Lisco is a thoroughly educated man, nourished by the spirit of Lessing and Goethe, receptive to everything truly beautiful, a student of Schleiermacher, who taught him to search for religion not in dead dogma, but in the innermost sentiments. The Christian faith is it not an assent to by-laws, but the living devotion of man to God, as shown to us by Christ who is revealed to us as perfect love, as absolute perfection. Even in scientific pursuit, he recognizes the touch of divinity, feels and follows with joy the results thereof, away from the fear that one of them is hazardous to the Christian religion.  Therefore his love of truth is clouded by no prejudices, his receptive sense for each human's progress comes.. Like his teacher Schleiermacher he finds the spirit of Jesus is not in the rap from statutes, but in your self-denying pursuit of the ideal, in the love of truth through research, in the love of justice of the citizen, in the courage of the man.  
He reveres every honest pursuit and is a follower of Schulze-Delitzsch in social areas while he has suffered some challenge in politics because of his liberal disposition.  Despite the prejudice that prevails among the people against our clergy, he has been chosen an Elector several times in the elections.  As such, he has always endeavored to push through liberal deputies, of which he demands above all the implementation of the all-important Article 15 of our Constitution. But in particular he is the most faithful pastor of his church.   The sick, the poor and the needy  –  for them he spares no way, no effort for their comfort and support,  filled with the spirit of true love.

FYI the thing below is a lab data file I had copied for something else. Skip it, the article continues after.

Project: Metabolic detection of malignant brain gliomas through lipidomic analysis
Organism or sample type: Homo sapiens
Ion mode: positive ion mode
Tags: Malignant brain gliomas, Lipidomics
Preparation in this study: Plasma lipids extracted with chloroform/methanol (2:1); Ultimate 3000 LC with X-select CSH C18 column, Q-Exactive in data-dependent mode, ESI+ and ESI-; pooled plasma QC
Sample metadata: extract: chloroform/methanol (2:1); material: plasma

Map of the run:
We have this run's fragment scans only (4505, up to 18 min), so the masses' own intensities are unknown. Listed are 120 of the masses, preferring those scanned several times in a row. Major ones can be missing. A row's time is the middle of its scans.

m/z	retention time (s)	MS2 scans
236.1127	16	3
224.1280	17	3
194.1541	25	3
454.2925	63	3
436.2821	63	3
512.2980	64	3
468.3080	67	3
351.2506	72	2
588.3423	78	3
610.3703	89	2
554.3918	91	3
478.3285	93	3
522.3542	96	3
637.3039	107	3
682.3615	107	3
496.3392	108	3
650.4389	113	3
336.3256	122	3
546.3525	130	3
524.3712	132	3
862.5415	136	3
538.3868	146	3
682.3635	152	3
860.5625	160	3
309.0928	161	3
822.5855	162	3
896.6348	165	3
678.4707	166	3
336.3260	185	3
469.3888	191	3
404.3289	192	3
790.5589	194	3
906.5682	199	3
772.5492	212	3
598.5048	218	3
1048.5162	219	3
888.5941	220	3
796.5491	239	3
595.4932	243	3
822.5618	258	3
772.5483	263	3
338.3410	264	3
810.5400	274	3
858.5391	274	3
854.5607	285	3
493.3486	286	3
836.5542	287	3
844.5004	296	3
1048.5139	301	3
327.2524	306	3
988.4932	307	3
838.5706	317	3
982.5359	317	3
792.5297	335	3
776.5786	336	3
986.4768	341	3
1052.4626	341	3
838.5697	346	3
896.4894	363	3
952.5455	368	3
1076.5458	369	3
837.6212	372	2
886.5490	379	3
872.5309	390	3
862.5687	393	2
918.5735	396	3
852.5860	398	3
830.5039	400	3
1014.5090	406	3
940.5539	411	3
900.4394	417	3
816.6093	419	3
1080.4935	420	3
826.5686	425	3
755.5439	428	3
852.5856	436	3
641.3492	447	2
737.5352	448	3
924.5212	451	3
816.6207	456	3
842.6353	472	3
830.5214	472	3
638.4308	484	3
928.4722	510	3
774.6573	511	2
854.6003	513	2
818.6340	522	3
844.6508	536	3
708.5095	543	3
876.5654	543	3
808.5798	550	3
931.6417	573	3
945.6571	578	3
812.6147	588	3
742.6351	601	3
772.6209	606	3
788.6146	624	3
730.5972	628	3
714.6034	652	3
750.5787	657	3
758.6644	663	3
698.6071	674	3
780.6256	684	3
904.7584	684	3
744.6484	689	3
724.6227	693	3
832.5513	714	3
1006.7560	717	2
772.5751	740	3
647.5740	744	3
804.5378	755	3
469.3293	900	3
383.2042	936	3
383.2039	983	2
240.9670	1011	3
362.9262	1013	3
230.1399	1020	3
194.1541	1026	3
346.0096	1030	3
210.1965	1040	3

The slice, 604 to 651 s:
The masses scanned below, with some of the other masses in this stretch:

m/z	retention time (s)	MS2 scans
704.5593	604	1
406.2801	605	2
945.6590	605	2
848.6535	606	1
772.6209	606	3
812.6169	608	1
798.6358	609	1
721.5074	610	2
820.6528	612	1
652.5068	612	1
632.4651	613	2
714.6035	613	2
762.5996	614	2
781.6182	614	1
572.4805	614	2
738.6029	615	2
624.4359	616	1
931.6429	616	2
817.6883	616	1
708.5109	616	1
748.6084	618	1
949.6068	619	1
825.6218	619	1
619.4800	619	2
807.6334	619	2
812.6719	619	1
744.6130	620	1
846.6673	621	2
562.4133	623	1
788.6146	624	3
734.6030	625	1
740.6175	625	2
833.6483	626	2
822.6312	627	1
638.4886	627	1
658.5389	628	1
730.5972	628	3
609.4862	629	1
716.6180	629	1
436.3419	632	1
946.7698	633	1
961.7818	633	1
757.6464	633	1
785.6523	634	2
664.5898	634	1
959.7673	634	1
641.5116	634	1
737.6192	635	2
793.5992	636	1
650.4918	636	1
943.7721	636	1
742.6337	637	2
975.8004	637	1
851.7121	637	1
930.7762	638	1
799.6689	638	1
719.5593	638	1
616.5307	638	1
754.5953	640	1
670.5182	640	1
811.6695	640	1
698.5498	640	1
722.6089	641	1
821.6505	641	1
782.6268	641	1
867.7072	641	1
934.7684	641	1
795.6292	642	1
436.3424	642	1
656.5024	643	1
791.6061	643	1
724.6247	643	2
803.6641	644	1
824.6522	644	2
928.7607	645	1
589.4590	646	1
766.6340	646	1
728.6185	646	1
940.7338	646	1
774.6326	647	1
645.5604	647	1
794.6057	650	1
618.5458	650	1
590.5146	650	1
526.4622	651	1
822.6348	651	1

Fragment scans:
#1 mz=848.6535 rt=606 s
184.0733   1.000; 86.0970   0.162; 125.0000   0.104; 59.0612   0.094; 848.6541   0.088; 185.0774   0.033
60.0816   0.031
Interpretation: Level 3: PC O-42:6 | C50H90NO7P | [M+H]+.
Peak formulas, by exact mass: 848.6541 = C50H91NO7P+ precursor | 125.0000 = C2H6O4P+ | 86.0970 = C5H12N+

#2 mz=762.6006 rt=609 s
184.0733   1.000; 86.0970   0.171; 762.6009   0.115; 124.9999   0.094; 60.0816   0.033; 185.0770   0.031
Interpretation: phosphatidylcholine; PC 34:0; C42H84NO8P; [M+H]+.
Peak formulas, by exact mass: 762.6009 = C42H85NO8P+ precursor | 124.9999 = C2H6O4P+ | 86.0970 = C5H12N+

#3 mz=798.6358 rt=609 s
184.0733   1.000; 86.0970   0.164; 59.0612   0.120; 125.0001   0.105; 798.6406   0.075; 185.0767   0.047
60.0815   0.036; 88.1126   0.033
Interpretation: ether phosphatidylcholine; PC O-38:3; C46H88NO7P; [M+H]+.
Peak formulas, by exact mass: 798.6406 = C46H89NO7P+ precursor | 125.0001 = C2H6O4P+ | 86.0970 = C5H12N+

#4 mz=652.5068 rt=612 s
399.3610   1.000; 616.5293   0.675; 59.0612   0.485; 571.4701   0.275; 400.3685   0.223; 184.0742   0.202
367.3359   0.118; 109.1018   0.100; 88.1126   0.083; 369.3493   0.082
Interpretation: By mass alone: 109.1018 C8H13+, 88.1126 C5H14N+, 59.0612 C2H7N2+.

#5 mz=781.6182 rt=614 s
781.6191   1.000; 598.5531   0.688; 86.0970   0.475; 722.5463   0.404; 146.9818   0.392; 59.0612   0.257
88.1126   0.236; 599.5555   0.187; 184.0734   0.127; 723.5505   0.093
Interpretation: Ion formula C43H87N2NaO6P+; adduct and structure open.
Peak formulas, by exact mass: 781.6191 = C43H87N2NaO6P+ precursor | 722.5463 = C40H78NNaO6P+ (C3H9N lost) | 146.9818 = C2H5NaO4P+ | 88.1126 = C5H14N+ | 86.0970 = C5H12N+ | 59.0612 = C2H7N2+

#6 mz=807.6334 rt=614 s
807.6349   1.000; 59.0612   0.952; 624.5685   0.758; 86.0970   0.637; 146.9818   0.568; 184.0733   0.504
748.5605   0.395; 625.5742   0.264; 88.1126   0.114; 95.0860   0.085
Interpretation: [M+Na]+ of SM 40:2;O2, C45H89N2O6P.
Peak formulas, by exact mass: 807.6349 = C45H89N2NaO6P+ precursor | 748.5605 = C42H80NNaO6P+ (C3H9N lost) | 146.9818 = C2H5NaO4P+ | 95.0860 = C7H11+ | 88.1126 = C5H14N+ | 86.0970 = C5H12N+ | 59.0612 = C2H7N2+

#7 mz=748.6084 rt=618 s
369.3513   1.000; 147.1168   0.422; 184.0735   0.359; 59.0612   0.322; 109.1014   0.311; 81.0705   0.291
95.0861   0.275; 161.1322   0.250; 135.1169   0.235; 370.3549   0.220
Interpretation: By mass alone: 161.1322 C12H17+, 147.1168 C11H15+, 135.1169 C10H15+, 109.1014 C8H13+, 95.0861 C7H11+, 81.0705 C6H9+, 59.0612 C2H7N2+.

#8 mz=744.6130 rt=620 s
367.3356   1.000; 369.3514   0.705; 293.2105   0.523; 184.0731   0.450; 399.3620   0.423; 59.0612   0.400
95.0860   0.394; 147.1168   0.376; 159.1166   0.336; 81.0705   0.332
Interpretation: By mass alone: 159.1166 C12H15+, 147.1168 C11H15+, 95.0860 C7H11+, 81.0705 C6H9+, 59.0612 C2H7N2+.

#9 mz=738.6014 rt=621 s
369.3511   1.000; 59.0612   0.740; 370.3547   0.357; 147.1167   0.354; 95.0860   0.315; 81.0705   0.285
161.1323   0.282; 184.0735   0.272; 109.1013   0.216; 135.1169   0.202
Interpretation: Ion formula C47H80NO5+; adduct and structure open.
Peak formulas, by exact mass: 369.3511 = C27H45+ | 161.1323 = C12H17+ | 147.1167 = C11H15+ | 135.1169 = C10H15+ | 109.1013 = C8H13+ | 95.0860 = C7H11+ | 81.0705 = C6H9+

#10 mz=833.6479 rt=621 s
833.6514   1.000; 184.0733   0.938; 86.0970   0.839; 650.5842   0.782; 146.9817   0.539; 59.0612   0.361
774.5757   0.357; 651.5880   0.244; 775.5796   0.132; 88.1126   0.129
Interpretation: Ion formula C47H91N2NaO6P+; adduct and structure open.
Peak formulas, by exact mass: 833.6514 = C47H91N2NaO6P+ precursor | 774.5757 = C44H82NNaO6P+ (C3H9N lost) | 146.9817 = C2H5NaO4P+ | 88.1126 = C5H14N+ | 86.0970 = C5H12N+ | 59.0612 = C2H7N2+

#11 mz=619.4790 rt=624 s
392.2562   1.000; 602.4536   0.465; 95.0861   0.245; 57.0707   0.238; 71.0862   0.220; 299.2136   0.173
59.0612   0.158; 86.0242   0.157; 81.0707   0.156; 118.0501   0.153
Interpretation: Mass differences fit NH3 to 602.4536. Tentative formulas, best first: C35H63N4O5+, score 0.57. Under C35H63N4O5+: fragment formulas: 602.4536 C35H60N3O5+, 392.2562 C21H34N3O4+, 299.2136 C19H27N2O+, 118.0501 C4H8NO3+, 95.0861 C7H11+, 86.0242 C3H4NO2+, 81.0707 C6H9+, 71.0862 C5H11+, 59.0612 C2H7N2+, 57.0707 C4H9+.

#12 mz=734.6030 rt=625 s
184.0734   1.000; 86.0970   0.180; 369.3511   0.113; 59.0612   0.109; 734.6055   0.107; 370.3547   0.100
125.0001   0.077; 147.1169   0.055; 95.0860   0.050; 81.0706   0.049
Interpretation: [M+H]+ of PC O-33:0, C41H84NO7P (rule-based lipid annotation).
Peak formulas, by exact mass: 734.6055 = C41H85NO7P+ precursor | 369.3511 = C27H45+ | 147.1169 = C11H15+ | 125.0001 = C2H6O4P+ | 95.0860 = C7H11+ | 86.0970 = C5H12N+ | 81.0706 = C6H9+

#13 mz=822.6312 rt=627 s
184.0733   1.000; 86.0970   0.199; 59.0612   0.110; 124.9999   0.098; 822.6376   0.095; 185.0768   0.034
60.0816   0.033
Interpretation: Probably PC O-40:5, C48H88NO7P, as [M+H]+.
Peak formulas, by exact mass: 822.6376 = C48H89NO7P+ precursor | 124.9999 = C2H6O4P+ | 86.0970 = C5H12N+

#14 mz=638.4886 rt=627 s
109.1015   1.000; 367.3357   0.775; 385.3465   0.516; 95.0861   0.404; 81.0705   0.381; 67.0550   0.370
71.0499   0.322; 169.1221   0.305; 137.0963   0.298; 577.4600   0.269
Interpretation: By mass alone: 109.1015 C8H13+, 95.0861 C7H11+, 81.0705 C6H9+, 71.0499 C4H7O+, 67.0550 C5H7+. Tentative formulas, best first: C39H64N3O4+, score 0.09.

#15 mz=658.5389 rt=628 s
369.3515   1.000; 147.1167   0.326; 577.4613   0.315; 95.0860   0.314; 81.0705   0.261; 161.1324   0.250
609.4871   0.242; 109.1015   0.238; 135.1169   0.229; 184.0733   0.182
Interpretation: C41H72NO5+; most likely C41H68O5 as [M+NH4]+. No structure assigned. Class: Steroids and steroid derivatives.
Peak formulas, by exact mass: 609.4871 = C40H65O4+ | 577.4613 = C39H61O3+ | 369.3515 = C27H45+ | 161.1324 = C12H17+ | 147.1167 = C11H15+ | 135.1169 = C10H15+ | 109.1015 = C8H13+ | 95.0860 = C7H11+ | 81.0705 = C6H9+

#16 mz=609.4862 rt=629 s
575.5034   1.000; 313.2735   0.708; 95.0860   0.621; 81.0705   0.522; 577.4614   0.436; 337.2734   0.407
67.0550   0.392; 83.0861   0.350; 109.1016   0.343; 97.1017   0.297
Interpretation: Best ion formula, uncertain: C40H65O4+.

His opponent, the preacher Knak at the Bohemian Church, however, is a budding sexagenarian [Sechsziger] and also born in Berlin, where his father was employed as a registrar.  He also attended the University of his native city and was one of the students of the famous liberal Schleiermacher in his youth.  While still a student he wrote in conjunction with a like-minded friend a collection of homilies, which appeared under your title "Simon-Johanna".  
From comic fellow students was therefore the nickname "Simon-Johanna" attached to them as the two friends were even then noticeable by their separatist nature.  Later Knak came as a candidate to the Neumark, where he joined the emerging pietistic circles. [see Pieper’s Christian Dogmatics on Pietism]  Here he is, as reported by credible side, to have appearred at that time even as exorcist with a possessed girl.  According the folk tale, the truth of which we can not guarantee, the devil summoned by him should have bravely resisted him. As Knak afflicted the evil spirit with prayers and laying on of hands, the evil spirit publicly called him a thief.  Contritely admitted the young [page 522, column 2] exorcist that he had, in fact, as a boy stolen a turnip from a field, but moved of regret put down for it a six-penny piece.  "Oh what!“ replied the wicked devil, "stolen is stolen!"